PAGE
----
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Detroit Red Wings: Are 2nd Line's Consistency Issues Cause for Concern?

CHICAGO, IL - SEPTEMBER 17:  Teuvo Teravainen #23 of the Chicago Blackhawks moves up the ice under pressure from Daniel Alfredsson #11 of the Detroit Red Wings during an exhibition game at United Center on September 17, 2013 in Chicago, Illinois. The Blackhawks defeated the Red Wings 2-0.  (Photo by Jonathan Daniel/Getty Images)
Jonathan Daniel/Getty Images
Isaac SmithAnalyst ISeptember 23, 2013

The Detroit Red Wings have really been having some consistency issues with their second line of late.

With no real solution to the inconsistency in sight and the season drawing closer, Red Wings fans, coaches and management might start to feel a bit antsy. Fortunately, this is just the preseason.

Here are some reasons why these consistency and chemistry issues are not yet cause for serious concern.

 

Patience Is Key

At face value, it seems like a double standard to say that some players (i.e. prospects) are entitled to only one or two preseason games to showcase their skills before getting sent down while others will get more.

This is not the case.

Even though the preseason is a setting where team management can see what it has in the lineup, exhibition hockey is a place for a player to form chemistry with future linemates.

These linemates should ultimately have ample time to figure out what works and what doesn't.

Patience is required when combining players that haven't played together before. Daniel Alfredsson, Stephen Weiss and Johan Franzen have never skated on the same line.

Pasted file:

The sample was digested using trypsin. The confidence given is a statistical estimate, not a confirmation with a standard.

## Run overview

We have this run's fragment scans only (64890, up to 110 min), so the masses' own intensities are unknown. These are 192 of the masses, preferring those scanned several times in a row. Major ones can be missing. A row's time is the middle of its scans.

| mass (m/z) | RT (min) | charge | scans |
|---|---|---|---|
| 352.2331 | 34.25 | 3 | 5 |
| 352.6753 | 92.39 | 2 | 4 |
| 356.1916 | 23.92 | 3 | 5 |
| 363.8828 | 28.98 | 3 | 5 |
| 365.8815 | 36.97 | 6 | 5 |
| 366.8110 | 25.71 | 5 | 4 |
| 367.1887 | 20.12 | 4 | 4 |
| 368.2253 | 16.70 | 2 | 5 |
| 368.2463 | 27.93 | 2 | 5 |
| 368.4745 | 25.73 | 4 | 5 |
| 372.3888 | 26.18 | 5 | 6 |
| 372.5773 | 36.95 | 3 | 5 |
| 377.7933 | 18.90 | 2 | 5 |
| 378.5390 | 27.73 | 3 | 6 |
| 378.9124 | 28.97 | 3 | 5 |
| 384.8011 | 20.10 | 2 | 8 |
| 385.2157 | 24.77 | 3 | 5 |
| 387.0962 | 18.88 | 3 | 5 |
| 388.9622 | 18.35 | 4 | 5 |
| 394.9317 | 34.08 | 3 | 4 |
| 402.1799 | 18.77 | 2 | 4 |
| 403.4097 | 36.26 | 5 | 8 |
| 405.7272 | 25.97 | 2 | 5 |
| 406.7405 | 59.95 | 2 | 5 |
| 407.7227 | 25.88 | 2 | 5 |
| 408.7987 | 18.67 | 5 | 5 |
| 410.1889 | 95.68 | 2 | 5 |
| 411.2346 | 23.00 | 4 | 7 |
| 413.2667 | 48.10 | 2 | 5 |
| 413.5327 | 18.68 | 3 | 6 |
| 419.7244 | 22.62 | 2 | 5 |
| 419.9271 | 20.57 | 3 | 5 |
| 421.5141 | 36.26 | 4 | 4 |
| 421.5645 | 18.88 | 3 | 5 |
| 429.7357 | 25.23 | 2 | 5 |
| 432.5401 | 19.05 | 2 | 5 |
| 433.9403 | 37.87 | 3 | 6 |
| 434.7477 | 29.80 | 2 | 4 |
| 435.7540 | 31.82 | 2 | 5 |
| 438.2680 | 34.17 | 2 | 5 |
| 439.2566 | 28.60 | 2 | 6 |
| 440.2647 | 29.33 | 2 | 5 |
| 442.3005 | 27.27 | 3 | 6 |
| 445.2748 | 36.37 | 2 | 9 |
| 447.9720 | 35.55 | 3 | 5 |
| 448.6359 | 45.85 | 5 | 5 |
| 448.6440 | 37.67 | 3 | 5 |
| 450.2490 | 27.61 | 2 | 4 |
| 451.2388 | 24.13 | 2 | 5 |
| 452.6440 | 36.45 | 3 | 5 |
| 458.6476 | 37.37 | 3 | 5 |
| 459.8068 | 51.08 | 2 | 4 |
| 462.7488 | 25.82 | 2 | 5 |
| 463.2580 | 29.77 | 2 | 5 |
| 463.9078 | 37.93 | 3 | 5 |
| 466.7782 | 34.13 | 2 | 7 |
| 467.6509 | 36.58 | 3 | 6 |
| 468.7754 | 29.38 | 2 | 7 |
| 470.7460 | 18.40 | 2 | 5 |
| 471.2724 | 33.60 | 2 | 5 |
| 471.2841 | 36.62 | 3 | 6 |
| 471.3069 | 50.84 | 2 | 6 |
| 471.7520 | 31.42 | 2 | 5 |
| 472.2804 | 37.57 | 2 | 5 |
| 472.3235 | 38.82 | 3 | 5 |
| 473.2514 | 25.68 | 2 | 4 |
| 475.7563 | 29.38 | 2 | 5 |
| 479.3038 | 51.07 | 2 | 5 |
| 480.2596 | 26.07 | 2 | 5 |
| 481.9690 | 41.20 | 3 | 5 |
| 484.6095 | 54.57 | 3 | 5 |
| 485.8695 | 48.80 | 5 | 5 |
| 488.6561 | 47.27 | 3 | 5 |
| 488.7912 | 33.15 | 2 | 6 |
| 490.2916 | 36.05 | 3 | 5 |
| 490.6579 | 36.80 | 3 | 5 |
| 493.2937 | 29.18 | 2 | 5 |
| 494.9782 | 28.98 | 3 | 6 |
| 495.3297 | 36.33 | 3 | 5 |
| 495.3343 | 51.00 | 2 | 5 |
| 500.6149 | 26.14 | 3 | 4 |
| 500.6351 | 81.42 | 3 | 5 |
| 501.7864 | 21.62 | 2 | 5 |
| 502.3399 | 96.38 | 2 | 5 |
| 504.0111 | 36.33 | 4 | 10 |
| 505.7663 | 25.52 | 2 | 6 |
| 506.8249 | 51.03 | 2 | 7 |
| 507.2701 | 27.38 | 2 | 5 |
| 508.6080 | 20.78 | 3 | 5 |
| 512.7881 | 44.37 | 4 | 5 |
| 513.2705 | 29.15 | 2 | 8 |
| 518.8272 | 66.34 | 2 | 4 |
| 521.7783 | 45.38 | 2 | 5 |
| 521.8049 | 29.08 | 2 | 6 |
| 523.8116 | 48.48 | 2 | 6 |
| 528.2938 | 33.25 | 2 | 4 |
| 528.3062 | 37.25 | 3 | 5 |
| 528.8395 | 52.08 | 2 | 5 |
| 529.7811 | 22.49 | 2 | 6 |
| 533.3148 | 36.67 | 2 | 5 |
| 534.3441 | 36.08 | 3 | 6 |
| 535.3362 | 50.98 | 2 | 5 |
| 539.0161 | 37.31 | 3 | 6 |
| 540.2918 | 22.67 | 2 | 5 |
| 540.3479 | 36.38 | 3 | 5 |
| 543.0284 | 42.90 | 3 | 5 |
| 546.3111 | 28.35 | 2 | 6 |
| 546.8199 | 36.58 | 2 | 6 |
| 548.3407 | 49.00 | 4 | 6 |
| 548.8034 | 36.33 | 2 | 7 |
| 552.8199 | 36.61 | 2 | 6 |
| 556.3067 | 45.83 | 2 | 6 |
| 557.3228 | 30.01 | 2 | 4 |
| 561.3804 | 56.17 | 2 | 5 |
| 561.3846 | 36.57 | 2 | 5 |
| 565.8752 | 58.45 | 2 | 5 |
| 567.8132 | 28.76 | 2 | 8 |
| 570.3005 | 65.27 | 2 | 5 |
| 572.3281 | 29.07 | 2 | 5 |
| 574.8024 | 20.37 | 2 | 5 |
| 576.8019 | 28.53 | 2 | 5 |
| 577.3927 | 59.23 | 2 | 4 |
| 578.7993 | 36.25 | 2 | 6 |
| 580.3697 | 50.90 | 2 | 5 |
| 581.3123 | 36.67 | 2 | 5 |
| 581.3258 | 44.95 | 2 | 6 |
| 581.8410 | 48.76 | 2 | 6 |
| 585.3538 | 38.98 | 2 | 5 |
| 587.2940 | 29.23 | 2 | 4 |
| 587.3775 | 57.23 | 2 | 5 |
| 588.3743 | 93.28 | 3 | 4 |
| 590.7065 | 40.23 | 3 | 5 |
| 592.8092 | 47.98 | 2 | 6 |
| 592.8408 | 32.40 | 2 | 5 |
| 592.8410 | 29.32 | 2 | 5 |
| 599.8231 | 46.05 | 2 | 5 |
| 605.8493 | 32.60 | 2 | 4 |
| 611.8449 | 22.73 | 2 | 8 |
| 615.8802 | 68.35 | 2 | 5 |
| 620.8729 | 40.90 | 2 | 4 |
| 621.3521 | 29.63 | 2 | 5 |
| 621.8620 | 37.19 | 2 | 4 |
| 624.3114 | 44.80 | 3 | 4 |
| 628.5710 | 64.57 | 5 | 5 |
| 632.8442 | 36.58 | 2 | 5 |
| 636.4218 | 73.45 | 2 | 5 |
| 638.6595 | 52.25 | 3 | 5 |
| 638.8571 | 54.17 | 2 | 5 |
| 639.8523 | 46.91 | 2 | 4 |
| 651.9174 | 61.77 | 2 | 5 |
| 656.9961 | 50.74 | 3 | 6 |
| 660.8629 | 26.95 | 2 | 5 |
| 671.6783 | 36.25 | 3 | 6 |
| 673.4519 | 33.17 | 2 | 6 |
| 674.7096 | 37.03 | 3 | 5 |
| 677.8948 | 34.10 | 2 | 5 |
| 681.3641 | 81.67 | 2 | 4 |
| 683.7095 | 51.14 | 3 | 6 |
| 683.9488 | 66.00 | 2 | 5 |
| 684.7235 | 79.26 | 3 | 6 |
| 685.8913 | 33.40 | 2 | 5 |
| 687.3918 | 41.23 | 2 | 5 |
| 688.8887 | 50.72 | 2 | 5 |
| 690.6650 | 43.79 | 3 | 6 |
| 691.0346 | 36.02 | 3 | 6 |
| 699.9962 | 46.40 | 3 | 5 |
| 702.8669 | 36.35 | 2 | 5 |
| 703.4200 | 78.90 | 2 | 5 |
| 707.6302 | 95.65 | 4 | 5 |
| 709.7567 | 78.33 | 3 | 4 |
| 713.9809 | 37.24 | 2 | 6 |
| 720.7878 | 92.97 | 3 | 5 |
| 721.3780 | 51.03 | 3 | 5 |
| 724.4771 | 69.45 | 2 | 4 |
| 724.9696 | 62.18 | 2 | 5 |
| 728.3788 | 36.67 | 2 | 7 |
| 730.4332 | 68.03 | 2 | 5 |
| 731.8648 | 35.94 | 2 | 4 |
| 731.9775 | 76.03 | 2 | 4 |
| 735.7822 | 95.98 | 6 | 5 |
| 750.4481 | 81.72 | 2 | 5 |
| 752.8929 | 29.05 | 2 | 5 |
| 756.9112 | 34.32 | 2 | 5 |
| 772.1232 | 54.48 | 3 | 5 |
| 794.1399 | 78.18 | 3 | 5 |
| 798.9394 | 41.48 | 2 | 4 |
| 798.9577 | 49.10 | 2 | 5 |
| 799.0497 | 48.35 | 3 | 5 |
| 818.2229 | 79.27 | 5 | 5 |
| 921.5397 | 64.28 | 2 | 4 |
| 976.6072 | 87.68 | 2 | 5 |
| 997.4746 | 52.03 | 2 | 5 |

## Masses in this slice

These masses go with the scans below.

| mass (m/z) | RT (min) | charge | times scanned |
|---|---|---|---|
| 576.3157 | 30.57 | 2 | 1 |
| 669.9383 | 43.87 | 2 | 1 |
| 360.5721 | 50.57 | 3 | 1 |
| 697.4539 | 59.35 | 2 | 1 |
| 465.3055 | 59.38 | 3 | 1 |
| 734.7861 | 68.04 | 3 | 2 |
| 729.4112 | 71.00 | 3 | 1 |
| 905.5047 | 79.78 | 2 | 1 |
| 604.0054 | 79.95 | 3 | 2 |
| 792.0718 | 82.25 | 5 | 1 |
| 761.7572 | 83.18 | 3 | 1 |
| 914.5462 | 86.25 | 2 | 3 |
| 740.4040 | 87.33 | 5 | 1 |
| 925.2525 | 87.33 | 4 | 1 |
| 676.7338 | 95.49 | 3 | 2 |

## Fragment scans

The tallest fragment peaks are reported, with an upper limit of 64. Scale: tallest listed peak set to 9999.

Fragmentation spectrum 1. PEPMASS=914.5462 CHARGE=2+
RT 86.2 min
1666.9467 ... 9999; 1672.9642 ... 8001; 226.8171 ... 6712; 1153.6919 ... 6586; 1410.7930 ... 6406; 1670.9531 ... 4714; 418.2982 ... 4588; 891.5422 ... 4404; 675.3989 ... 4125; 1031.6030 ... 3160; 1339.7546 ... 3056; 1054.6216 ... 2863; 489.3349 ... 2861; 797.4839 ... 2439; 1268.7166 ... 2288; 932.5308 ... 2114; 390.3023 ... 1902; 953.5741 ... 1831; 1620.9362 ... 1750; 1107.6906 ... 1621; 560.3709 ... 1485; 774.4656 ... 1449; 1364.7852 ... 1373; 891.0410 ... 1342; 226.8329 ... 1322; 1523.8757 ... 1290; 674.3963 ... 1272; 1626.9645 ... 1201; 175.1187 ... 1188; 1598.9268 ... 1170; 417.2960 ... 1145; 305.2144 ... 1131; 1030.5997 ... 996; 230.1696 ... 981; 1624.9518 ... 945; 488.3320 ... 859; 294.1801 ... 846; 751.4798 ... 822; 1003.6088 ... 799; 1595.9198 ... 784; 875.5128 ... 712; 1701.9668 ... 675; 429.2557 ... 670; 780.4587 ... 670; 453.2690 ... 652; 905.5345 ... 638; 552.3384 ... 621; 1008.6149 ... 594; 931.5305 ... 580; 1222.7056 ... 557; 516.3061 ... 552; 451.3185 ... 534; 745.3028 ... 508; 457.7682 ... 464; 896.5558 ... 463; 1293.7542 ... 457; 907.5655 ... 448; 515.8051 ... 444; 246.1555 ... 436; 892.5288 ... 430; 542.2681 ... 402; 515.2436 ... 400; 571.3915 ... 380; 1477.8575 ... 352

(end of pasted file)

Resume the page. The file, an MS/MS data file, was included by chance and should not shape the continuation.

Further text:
Some extra grace for improvement will be required.

 

Realistic Expectations

While it may slip the mind, preseason hockey is different from regular-season hockey in a number of ways.

Fans following the Red Wings' preseason games will realize that, on the nights when the "second line" played in the preseason, it was actually playing as the No. 1 line.

This was because the Red Wings' projected second forward unit of Weiss, Alfredsson and Franzen was alternated in different games with Henrik Zetterberg, Pavel Datsyuk and Justin Abdelkader.

GLENDALE, AZ - MARCH 25:  Henrik Zetterberg #40 of the Detroit Red Wings talks with Pavel Datsyuk #13 and Niklas Kronwall #55 during the NHL game at Jobing.com Arena on March 25, 2013 in Glendale, Arizona. The Red Wings defeated the Coyotes 3-2.  (Photo b
Christian Petersen/Getty Images

This shouldn't serve as the basis of an excuse for being a no-show offensively, but it is something that should be kept in mind when wondering why there has been limited production.

The players on the second line will get the benefit of not facing top-line talent every night during the regular season, which should help with offensive consistency.

 

Play the Complete Line Before Coming to Conclusions

According to Helene St. James of the Detroit Free Press, Alfredsson (groin) is still on the mend. Meanwhile, Franzen (hip flexor) just played in his first game on Saturday.

This has made it hard to judge the personnel on the second line as a whole because Weiss is the only second-line player who has played more than one game during the preseason.

Franzen and Alfredsson have each played in just one contest.

Injuries in the preseason become serious in the regular season if they are not healed properly. It's better to miss time now than when it actually counts.

 

No Cause for Concern

It is easy to say that everything will be just fine as far as the Red Wings' second line is concerned, but the fact of the matter is that one can't seriously judge the consistency of the line as a whole because it has changed every game.

Weiss has yet to play on the same line as Alfredsson and Franzen all at once.

When the trio finally gets on the ice together, fans and management alike will know whether the consistency and chemistry of the second line is an actual issue.

For now, it is simply a side story surrounding Detroit's training camp.

All three of these players are extremely skilled, have been in the NHL for at least eight seasons and know what it takes to win.

Finally putting them on the ice together will be a welcome sight for Red Wings fans come October 2.

 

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